I find it terribly fascinating how flimsy history (and by extension, what we take as truth) actually is.

What I liked least
There’s nothing that has truly bothered me (although admittedly I was a bit confused about Martha’s place in the story at first, and I would have liked a bit more details about her and her relationship with Grant; I get that this is book 5 in a series so many people already know this, but a few words allowing me, the newcomer, to catch up wouldn’t have hurt).

Thoughts on the title
Brilliant :) But also very much the opposite of obvious. I had no idea what it referred to until I read about it on Wikipedia: it comes from a quotation of Sir Francis Bacon: “Truth is the daughter of time, not of authority.“. Which, as I said, I happen to find it brilliantly relates to the idea behind the book — that the truth has been found now, after all these centuries, despite what the then-authorities (the Tudors) have tried to pass on as facts. Put in another way, time has brought on the discovery of truth, not the authorities. A perfect match between the book and the quote the title is from.

Thoughts on the ending
It would have been a silly murder, that murder of the boy Princes; and Richard was a remarkably able man. It was base beyond description; and he was a man of great integrity. It was callous; and he was noted for his warmheartedness.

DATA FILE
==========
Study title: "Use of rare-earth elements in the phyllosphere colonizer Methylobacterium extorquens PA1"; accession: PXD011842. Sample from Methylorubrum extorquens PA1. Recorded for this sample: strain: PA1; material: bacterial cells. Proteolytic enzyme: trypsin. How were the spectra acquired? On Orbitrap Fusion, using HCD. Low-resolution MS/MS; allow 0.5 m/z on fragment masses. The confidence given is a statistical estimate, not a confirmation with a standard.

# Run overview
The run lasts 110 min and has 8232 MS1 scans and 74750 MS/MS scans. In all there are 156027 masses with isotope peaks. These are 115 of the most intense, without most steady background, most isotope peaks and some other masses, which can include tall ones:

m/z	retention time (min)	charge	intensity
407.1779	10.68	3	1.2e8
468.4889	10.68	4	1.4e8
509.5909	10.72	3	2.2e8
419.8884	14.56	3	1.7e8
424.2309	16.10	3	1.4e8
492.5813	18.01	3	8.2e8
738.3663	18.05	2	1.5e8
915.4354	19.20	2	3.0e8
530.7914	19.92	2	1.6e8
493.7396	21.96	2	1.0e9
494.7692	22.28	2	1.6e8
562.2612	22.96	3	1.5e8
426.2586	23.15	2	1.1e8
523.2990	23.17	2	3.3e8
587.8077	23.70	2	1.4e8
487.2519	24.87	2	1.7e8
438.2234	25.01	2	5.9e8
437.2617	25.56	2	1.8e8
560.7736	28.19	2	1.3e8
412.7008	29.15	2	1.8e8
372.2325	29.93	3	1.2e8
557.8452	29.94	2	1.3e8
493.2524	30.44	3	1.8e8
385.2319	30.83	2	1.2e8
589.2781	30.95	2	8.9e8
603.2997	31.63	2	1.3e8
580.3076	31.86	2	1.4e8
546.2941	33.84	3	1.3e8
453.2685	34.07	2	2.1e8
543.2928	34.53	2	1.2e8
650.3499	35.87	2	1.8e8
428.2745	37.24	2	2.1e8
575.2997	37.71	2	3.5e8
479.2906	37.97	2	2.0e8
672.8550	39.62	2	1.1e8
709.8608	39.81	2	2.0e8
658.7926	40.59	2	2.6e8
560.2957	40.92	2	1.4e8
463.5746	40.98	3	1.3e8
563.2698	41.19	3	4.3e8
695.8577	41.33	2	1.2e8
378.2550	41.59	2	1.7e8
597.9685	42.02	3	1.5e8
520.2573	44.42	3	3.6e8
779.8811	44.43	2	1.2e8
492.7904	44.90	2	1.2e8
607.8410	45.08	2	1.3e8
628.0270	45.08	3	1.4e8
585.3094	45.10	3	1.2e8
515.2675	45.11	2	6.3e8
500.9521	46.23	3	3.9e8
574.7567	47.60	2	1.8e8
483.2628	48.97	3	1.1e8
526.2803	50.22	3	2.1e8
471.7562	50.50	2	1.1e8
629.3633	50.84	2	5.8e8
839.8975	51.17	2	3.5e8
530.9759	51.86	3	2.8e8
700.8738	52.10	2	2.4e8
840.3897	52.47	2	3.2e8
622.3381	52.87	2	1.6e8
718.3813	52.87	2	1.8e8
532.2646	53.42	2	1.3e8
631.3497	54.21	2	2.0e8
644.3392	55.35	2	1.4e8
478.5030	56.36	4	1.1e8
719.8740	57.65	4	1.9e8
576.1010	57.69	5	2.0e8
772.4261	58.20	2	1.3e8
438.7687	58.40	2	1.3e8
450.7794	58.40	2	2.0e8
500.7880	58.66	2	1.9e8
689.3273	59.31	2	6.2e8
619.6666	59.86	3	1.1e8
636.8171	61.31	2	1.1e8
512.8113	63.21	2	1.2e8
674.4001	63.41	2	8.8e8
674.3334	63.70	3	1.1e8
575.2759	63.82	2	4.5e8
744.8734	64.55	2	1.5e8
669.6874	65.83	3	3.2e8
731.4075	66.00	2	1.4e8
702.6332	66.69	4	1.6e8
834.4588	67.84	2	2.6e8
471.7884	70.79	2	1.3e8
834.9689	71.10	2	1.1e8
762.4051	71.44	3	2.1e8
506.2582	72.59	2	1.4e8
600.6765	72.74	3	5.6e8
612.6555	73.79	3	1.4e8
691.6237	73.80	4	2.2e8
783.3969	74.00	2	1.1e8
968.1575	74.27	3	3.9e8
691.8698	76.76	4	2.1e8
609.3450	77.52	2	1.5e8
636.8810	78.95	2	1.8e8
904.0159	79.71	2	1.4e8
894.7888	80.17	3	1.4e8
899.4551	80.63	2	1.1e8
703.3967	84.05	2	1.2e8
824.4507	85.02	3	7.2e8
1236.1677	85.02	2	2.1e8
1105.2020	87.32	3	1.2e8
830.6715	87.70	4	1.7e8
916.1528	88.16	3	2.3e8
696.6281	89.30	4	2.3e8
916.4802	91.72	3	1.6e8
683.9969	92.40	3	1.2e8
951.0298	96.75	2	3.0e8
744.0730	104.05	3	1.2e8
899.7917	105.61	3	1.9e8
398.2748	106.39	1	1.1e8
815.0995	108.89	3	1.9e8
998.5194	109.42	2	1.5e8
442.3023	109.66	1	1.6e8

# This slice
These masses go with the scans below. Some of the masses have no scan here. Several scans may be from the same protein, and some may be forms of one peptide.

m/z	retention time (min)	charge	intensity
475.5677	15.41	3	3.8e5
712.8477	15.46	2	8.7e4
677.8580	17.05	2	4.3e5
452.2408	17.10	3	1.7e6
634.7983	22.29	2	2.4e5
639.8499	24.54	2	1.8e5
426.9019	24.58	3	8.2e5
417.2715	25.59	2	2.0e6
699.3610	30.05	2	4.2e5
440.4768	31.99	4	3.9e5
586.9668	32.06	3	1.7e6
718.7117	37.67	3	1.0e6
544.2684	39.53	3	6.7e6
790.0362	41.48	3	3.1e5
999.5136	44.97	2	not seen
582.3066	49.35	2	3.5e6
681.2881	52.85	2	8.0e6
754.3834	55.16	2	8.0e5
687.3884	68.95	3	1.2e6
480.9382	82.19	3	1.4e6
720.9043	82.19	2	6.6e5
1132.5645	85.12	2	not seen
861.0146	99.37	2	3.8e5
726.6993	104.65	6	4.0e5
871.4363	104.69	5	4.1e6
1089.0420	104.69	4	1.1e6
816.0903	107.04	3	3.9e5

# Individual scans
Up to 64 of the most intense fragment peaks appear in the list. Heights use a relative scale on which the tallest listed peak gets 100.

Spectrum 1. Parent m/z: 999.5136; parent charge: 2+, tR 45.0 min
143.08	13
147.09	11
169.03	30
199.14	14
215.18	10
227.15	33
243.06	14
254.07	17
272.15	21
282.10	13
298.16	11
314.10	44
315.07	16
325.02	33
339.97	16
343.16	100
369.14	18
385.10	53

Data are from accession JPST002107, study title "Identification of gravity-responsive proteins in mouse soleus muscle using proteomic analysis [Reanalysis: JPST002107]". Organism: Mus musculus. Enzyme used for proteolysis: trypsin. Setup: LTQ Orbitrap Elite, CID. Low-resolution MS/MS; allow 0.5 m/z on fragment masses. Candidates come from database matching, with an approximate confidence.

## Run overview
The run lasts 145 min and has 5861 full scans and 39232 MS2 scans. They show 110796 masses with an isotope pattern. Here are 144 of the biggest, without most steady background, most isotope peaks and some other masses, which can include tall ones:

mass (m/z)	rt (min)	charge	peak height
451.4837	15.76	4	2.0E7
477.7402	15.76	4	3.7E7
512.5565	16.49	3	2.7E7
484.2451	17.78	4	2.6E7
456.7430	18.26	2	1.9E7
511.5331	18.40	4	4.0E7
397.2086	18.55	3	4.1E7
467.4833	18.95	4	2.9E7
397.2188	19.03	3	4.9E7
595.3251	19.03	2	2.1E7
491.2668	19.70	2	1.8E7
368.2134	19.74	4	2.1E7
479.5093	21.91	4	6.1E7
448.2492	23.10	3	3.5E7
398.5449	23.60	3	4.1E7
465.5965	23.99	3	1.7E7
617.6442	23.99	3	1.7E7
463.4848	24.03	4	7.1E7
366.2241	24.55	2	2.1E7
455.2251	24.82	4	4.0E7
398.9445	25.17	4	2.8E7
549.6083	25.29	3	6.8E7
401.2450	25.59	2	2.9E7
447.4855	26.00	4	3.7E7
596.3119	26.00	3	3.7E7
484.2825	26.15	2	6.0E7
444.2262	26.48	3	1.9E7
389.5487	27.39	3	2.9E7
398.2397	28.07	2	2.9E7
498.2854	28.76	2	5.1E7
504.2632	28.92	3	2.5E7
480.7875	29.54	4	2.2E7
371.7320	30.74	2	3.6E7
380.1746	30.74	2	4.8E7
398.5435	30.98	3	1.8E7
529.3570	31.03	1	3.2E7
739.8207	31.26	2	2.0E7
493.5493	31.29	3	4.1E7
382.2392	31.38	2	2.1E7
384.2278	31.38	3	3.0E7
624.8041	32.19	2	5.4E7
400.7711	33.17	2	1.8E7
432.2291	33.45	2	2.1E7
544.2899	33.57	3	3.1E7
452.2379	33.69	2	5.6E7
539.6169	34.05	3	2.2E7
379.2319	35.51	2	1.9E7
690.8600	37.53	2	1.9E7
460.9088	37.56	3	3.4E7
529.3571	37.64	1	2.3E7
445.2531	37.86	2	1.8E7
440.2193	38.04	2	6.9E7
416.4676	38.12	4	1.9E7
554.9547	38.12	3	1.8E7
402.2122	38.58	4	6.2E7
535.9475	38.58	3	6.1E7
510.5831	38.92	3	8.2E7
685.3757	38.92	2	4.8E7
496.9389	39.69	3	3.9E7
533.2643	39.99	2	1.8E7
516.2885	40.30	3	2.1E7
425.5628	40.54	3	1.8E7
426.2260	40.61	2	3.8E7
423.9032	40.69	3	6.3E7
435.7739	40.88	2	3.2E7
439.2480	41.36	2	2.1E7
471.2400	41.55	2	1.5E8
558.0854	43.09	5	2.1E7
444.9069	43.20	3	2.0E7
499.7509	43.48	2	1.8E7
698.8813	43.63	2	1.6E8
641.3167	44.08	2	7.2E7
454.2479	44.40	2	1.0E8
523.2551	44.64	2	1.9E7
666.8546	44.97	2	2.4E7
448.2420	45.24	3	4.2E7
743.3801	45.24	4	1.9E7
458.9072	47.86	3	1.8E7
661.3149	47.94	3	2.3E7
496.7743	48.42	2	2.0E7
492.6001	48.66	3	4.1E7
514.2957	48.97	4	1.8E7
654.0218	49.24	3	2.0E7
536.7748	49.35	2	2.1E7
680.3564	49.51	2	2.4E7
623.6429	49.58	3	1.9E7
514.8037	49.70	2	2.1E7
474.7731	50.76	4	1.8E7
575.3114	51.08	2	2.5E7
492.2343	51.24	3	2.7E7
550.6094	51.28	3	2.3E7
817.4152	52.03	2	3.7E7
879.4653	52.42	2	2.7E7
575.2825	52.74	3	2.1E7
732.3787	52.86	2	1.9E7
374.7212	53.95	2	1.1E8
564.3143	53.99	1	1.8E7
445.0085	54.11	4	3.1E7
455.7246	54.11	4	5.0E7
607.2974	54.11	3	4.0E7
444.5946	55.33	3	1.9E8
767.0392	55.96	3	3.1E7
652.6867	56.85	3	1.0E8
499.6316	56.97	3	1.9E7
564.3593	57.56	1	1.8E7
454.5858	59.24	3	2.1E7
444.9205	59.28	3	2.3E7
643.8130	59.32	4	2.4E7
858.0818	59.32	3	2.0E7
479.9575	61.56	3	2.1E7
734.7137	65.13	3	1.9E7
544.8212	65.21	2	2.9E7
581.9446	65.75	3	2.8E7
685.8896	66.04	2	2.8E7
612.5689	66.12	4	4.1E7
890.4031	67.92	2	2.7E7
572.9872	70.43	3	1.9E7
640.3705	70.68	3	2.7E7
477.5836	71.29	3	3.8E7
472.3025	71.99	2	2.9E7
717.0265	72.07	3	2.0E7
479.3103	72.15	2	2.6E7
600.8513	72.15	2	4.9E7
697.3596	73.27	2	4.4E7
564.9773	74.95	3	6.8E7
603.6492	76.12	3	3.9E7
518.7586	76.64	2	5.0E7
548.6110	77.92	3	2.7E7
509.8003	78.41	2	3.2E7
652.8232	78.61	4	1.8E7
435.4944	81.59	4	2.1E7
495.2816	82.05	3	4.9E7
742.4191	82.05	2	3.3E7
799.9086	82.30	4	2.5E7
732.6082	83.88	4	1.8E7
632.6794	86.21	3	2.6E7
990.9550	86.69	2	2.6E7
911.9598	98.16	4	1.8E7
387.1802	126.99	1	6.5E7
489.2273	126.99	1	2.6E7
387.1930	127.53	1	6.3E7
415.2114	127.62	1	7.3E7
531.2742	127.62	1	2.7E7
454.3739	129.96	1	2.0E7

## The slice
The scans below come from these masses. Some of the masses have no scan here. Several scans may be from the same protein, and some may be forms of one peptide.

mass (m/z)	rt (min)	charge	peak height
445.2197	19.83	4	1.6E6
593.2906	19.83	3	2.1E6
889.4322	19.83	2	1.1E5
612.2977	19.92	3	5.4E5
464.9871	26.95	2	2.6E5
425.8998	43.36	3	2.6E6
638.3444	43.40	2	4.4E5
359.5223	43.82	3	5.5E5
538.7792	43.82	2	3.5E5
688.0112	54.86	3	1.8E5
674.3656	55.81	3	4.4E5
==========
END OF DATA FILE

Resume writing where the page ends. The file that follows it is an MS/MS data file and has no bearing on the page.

Predictably enough, shortly before he gets discharged from the hospital Grant reaches the conclusion that Richard is in fact innocent of the crime everyone thinks he committed. I liked that Brent plans to even write a book about it, to clean up the dead king’s name; all the book would have seemed futile otherwise, if Grant and Brent had spent all that time doing research and then had kept the solution for themselves.

Recommend it to?
Everyone with a penchant for medieval history or classic detective novels :)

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  1. It is worth noting, however, that there is at least one fact that Ms. Tey got right in the book — “According to Sir Cuthbert, the hunchback is a myth. So is the withered arm. It appears that he had no visible deformity. At least none that mattered. His left shoulder was lower than his right, that was all.“. While everyone knows this now, after the remains were found, keep in mind that the book was written more than half a century ago. []